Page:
Pediatric Myelofibrosis Treatment & Management

Updated: May 12, 2021
  • Author: Trisha Simone Natanya Tavares, MD; Chief Editor: Cameron K Tebbi, MD  more...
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Approach Considerations

Treatment should be directed at the underlying process when secondary childhood myelofibrosis is identified.


Supportive Care and Monitoring

Supportive care of myelofibrosis with transfusions (red blood cells [RBCs], platelets) is crucial to short-term management. Blood products should be leukodepleted (to decrease the likelihood of human leukocyte antigen [HLA] sensitization) and, ideally, cytomegalovirus (CMV) negative.

Prophylaxis against opportunistic infections (eg, fluconazole) may be indicated for some patients with neutropenia. Aggressive treatment of fever and suspected infections is also important.

Intravenous immunoglobulin and bisphosphonates may be useful in selected cases. An 8-month-old girl with myelofibrosis and dysgranulopoiesis responded to intravenous immunoglobulin (added to previous corticosteroid therapy). [39] Her disease was unusual and was characterized by a positive Coombs test result and antineutrophil antibodies, suggesting an autoimmune etiology.




In pediatric patients, high-dose glucocorticoid therapy may ameliorate marrow fibrosis and improve hematopoieses. [11, 28, 40, 41]


Interferon-alfa has been useful for treatment of splenic enlargement, bone pain, and thrombocytosis, including in pediatric patients. Interferon-alfa and interferon-gamma act together to inhibit myeloproliferation. [11, 42]


Hydroxyurea is one of the most commonly used agents in the management of this condition. It has been shown to decrease spleen size and reduce constitutional symptoms. Improvement in peripheral blood cell counts and bone marrow fibrosis are also seen.

Thalidomide and lenalidomide

These antiangiogenic agents are used to reduce transfusion requirements and decrease spleen size. These medications are believed to down-regulate the proinflammatory response. They may be used in combination with glucocorticoids. [43, 44, 45]

Vitamin D

Myelofibrosis is observed in some patients with severe vitamin D deficiency. In addition, cases of myelofibrosis associated with essential thrombocythemia or myelomonocytic leukemia, as well as acute (idiopathic) myelofibrosis (IMF), have responded to vitamin D administration. [46, 47]


Decitabine, an S-phase–specific inhibitor of deoxyribonucleic acid (DNA) methyltransferase, has shown promise in adult patients with myelofibrosis. [48] Pediatric dosing for this drug has not been established, and no literature regarding its use in children with myelofibrosis has been published.

Janus kinase inhibitors

Ruxolitinib is an orally bioavailable, selective JAK1 and JAK2 inhibitor approved for the treatment of myelofibrosis. Other JAK inhibitors with similar clinical profiles are in clinical development but have yet to be approved for therapeutic use. [49]  

In June 2013, the US Food and Drug Administration (FDA) updated the prescribing information for ruxolitinib to include new recommended dosing for patients with low platelet counts and a warning about a possible treatment-related risk for progressive multifocal leukoencephalopathy (PML). [50]  For patients with baseline platelet counts of 50-100 × 10⁹/L (50,000-100,000/µL), the updated prescribing information recommended a starting dosage of 5 mg twice daily and the flexibility for subsequent dosage modifications based on safety and efficacy. [50] Additionally, healthcare professionals were advised to educate patients regarding early signs and symptoms of PML.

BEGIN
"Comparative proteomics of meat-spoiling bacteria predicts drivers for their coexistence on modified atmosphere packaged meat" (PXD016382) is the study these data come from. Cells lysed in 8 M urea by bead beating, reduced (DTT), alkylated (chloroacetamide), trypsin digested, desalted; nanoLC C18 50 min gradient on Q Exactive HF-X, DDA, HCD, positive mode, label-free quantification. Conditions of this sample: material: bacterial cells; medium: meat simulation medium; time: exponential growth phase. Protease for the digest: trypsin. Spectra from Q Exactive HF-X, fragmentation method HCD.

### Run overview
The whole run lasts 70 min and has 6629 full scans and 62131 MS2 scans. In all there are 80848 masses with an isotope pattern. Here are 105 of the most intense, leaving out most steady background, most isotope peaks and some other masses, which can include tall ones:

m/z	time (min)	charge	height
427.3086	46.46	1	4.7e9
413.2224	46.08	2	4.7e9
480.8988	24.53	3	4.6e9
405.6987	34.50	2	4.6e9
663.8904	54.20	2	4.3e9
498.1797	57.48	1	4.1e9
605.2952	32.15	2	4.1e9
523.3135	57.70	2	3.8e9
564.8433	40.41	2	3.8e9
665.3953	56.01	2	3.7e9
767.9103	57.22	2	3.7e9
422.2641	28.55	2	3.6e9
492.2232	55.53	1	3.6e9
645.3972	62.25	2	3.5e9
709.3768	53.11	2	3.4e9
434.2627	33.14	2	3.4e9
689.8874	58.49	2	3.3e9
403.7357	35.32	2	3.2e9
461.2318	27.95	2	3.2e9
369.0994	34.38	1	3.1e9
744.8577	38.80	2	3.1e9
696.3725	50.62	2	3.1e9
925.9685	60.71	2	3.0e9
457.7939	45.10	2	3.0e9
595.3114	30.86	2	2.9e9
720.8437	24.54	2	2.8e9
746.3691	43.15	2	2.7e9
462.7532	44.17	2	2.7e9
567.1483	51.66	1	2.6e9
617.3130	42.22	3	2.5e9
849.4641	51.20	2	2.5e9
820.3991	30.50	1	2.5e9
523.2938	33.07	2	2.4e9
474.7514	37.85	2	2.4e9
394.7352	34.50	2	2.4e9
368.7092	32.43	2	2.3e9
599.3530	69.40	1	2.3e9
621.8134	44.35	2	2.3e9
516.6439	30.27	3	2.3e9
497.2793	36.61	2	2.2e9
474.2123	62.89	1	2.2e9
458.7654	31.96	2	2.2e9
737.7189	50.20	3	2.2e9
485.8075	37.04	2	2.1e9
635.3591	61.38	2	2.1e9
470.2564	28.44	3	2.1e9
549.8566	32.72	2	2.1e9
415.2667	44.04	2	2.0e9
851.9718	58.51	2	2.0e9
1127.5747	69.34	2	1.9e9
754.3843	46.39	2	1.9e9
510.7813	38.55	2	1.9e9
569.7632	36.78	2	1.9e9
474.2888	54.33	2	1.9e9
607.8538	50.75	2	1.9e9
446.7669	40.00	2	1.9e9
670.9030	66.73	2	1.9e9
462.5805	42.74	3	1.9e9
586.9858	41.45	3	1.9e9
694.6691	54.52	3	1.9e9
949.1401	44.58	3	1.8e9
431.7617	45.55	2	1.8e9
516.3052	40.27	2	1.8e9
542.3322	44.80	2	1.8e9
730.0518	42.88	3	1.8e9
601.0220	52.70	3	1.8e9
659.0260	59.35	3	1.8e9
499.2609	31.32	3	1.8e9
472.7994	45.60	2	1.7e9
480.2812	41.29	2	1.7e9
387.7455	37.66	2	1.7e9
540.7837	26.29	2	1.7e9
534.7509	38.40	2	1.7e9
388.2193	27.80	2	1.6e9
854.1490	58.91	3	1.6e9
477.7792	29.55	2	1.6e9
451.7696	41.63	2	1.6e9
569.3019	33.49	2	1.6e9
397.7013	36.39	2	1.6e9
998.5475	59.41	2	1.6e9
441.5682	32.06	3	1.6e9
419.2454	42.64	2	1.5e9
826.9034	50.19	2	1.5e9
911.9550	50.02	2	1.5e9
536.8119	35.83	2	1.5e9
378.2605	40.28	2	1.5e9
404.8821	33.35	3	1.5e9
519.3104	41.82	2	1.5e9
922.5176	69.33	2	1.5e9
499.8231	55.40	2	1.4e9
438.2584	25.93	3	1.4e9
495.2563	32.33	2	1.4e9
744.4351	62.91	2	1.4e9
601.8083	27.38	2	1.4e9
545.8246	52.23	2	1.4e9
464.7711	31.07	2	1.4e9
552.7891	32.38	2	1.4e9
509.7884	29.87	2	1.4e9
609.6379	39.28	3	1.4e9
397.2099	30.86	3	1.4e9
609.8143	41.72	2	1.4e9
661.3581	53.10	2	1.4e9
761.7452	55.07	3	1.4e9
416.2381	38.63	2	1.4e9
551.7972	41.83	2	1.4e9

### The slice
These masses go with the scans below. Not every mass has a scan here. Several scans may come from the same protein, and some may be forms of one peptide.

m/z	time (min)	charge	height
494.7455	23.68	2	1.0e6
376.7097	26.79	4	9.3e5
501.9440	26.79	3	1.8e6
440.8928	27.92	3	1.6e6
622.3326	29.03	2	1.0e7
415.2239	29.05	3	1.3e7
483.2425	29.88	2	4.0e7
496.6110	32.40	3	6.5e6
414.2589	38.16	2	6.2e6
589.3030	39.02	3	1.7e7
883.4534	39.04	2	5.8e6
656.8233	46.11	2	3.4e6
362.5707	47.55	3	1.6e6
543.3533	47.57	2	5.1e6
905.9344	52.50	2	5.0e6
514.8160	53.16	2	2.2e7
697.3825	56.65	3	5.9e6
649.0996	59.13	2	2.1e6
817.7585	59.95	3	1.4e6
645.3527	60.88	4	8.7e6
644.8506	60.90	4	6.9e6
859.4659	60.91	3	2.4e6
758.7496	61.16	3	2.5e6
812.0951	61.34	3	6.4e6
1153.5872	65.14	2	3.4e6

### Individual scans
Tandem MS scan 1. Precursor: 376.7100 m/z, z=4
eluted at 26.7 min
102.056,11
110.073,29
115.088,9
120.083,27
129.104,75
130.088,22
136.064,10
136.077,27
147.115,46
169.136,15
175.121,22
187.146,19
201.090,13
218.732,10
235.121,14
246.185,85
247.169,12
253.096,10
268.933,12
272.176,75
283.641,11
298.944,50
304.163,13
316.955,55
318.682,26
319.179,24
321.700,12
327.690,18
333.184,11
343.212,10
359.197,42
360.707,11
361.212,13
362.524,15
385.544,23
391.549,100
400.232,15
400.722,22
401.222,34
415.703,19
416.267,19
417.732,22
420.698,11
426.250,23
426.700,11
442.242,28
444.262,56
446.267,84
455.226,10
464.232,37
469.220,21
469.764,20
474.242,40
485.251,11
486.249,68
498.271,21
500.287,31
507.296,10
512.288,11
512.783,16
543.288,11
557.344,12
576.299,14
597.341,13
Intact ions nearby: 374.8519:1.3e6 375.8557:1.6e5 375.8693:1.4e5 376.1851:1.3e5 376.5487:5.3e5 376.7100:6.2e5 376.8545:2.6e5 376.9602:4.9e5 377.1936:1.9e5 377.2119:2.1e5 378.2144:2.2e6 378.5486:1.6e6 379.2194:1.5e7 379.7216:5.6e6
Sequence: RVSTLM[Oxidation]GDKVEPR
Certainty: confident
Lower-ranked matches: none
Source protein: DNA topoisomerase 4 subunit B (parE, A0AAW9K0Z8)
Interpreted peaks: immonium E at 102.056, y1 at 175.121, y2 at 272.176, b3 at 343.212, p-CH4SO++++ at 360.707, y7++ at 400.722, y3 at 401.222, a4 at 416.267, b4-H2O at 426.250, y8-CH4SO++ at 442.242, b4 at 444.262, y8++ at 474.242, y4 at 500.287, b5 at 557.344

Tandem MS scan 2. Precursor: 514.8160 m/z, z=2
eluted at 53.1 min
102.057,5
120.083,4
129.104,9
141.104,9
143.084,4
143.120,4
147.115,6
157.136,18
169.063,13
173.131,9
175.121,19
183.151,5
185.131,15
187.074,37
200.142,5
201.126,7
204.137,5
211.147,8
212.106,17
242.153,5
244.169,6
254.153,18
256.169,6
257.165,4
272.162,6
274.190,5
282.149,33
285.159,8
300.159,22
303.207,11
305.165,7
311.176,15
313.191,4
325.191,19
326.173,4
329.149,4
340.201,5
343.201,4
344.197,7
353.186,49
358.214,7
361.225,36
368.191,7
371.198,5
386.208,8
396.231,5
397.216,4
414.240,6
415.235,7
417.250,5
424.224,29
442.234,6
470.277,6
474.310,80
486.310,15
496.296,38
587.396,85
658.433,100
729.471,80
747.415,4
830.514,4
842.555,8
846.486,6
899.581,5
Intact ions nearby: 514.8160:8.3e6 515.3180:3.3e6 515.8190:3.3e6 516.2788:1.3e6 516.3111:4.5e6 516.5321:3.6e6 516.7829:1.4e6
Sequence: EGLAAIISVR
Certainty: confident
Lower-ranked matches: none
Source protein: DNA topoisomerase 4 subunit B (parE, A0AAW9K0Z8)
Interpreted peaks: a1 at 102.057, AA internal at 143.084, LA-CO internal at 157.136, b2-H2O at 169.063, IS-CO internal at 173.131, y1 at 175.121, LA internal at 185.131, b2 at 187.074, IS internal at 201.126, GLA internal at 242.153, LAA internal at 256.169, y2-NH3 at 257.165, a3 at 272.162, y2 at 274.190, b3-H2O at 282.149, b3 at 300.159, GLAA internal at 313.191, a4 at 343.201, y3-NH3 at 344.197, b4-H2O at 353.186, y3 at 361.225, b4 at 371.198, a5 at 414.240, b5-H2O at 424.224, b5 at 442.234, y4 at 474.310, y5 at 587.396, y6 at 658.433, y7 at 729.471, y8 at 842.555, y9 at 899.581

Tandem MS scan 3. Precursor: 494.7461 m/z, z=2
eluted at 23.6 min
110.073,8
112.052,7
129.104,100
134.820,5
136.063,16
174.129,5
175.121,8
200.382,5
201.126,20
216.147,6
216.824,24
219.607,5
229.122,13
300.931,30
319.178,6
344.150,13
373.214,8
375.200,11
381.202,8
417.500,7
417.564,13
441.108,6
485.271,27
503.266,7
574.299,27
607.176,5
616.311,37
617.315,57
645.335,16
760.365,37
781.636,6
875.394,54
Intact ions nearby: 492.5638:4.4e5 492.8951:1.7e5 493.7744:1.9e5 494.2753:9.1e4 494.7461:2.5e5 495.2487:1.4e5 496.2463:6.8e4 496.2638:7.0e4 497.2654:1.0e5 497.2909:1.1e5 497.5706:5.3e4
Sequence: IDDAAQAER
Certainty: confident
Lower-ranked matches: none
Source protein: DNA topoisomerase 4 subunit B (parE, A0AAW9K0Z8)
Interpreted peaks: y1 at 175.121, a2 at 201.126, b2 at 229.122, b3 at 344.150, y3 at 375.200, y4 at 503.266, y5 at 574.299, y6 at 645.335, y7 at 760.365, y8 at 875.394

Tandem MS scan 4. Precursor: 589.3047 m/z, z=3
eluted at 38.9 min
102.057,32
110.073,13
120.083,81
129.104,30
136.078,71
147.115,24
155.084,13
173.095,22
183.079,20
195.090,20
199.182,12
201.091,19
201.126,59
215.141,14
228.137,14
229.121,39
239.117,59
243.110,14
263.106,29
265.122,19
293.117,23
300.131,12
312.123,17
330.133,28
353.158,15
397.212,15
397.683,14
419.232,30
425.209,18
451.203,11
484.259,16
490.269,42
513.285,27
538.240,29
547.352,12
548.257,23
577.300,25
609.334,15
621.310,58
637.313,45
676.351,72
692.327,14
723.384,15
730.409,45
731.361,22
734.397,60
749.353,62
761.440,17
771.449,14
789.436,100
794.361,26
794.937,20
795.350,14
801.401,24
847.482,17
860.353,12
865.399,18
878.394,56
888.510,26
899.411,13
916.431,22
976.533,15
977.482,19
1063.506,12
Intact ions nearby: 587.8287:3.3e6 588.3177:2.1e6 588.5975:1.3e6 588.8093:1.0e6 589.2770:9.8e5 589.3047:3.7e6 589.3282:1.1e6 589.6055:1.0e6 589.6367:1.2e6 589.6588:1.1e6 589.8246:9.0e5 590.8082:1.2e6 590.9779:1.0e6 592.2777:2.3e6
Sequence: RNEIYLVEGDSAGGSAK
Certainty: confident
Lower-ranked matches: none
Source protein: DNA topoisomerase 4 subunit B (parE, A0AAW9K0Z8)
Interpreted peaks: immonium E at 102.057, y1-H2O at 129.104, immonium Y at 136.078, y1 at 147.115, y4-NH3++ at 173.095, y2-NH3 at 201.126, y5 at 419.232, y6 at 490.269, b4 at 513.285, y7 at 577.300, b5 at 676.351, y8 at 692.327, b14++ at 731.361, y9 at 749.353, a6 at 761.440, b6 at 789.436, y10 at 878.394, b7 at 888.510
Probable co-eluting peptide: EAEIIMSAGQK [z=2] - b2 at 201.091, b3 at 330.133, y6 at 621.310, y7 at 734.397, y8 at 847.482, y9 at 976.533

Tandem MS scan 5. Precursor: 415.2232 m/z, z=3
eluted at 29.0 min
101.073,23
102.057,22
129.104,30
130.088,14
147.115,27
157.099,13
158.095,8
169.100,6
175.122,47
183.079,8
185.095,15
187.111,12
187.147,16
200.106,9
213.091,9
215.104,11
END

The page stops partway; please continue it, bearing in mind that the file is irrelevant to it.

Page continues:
Results from a phase 3 trial indicated that pacritinib, which inhibits JAK2 and FMS-like tyrosine kinase-3 (FLT3), is not only effective against myelofibrosis but is safer than ruxolitinib for use in patients with a low platelet count. The trial involved 327 patients. [51, 52]



Radiotherapy has been offered to patients with painful massive splenomegaly who are not surgical candidates. This treatment should be used sparingly, however, as it may worsen cytopenias. Radiation therapy has also been used for palliation of bony lesions, ascites, and other mass lesions.


Hematopoietic Stem Cell Transplantation

Bone marrow transplantation is the only potential cure to primary myelofibrosis. Patients with a matched sibling donor with a poor prognosis should be evaluated for transplantation.

A retrospective analysis of 203 adult patients with myelofibrosis suggested, in contrast to earlier reports, that myelofibrosis has little adverse effect on engraftment following allogeneic hematopoietic cell transplant. [53]

Allogeneic bone marrow transplantation has been used successfully to treat patients with myelofibrosis. [54, 55] Preparative regimens and donors varied. Nonmyeloablative conditioning is appropriate in certain patients.

Published experience from Sweden and Germany demonstrated that reduced-intensity preparative regimens are often effective for treating myelofibrosis and clearly have less treatment-related mortality than do myeloablative regimens. [56, 57]

Donor lymphocyte infusion in posttransplanted patients can be used to cause regression of fibrosis in patients with evidence of relapse.

A study by McLornan et al of allogeneic hematopoietic cell transplantation for myelofibrosis performed in Europe between 1995 and 2018 found that overall survival rates improved over time and relapse risk fell, with the rate of nonrelapse mortality remaining stable. These data were determined despite the fact that the number of older, less fit patients undergoing the procedure had increased, as had the use of unrelated donors. [58]



Patient selection for spleen removal is controversial. [59] Transfusion-dependent anemia, portal hypertension, and/or symptoms of hypercatabolism are potential indications for splenectomy, but the surgery-related mortality rate may be significant. [60]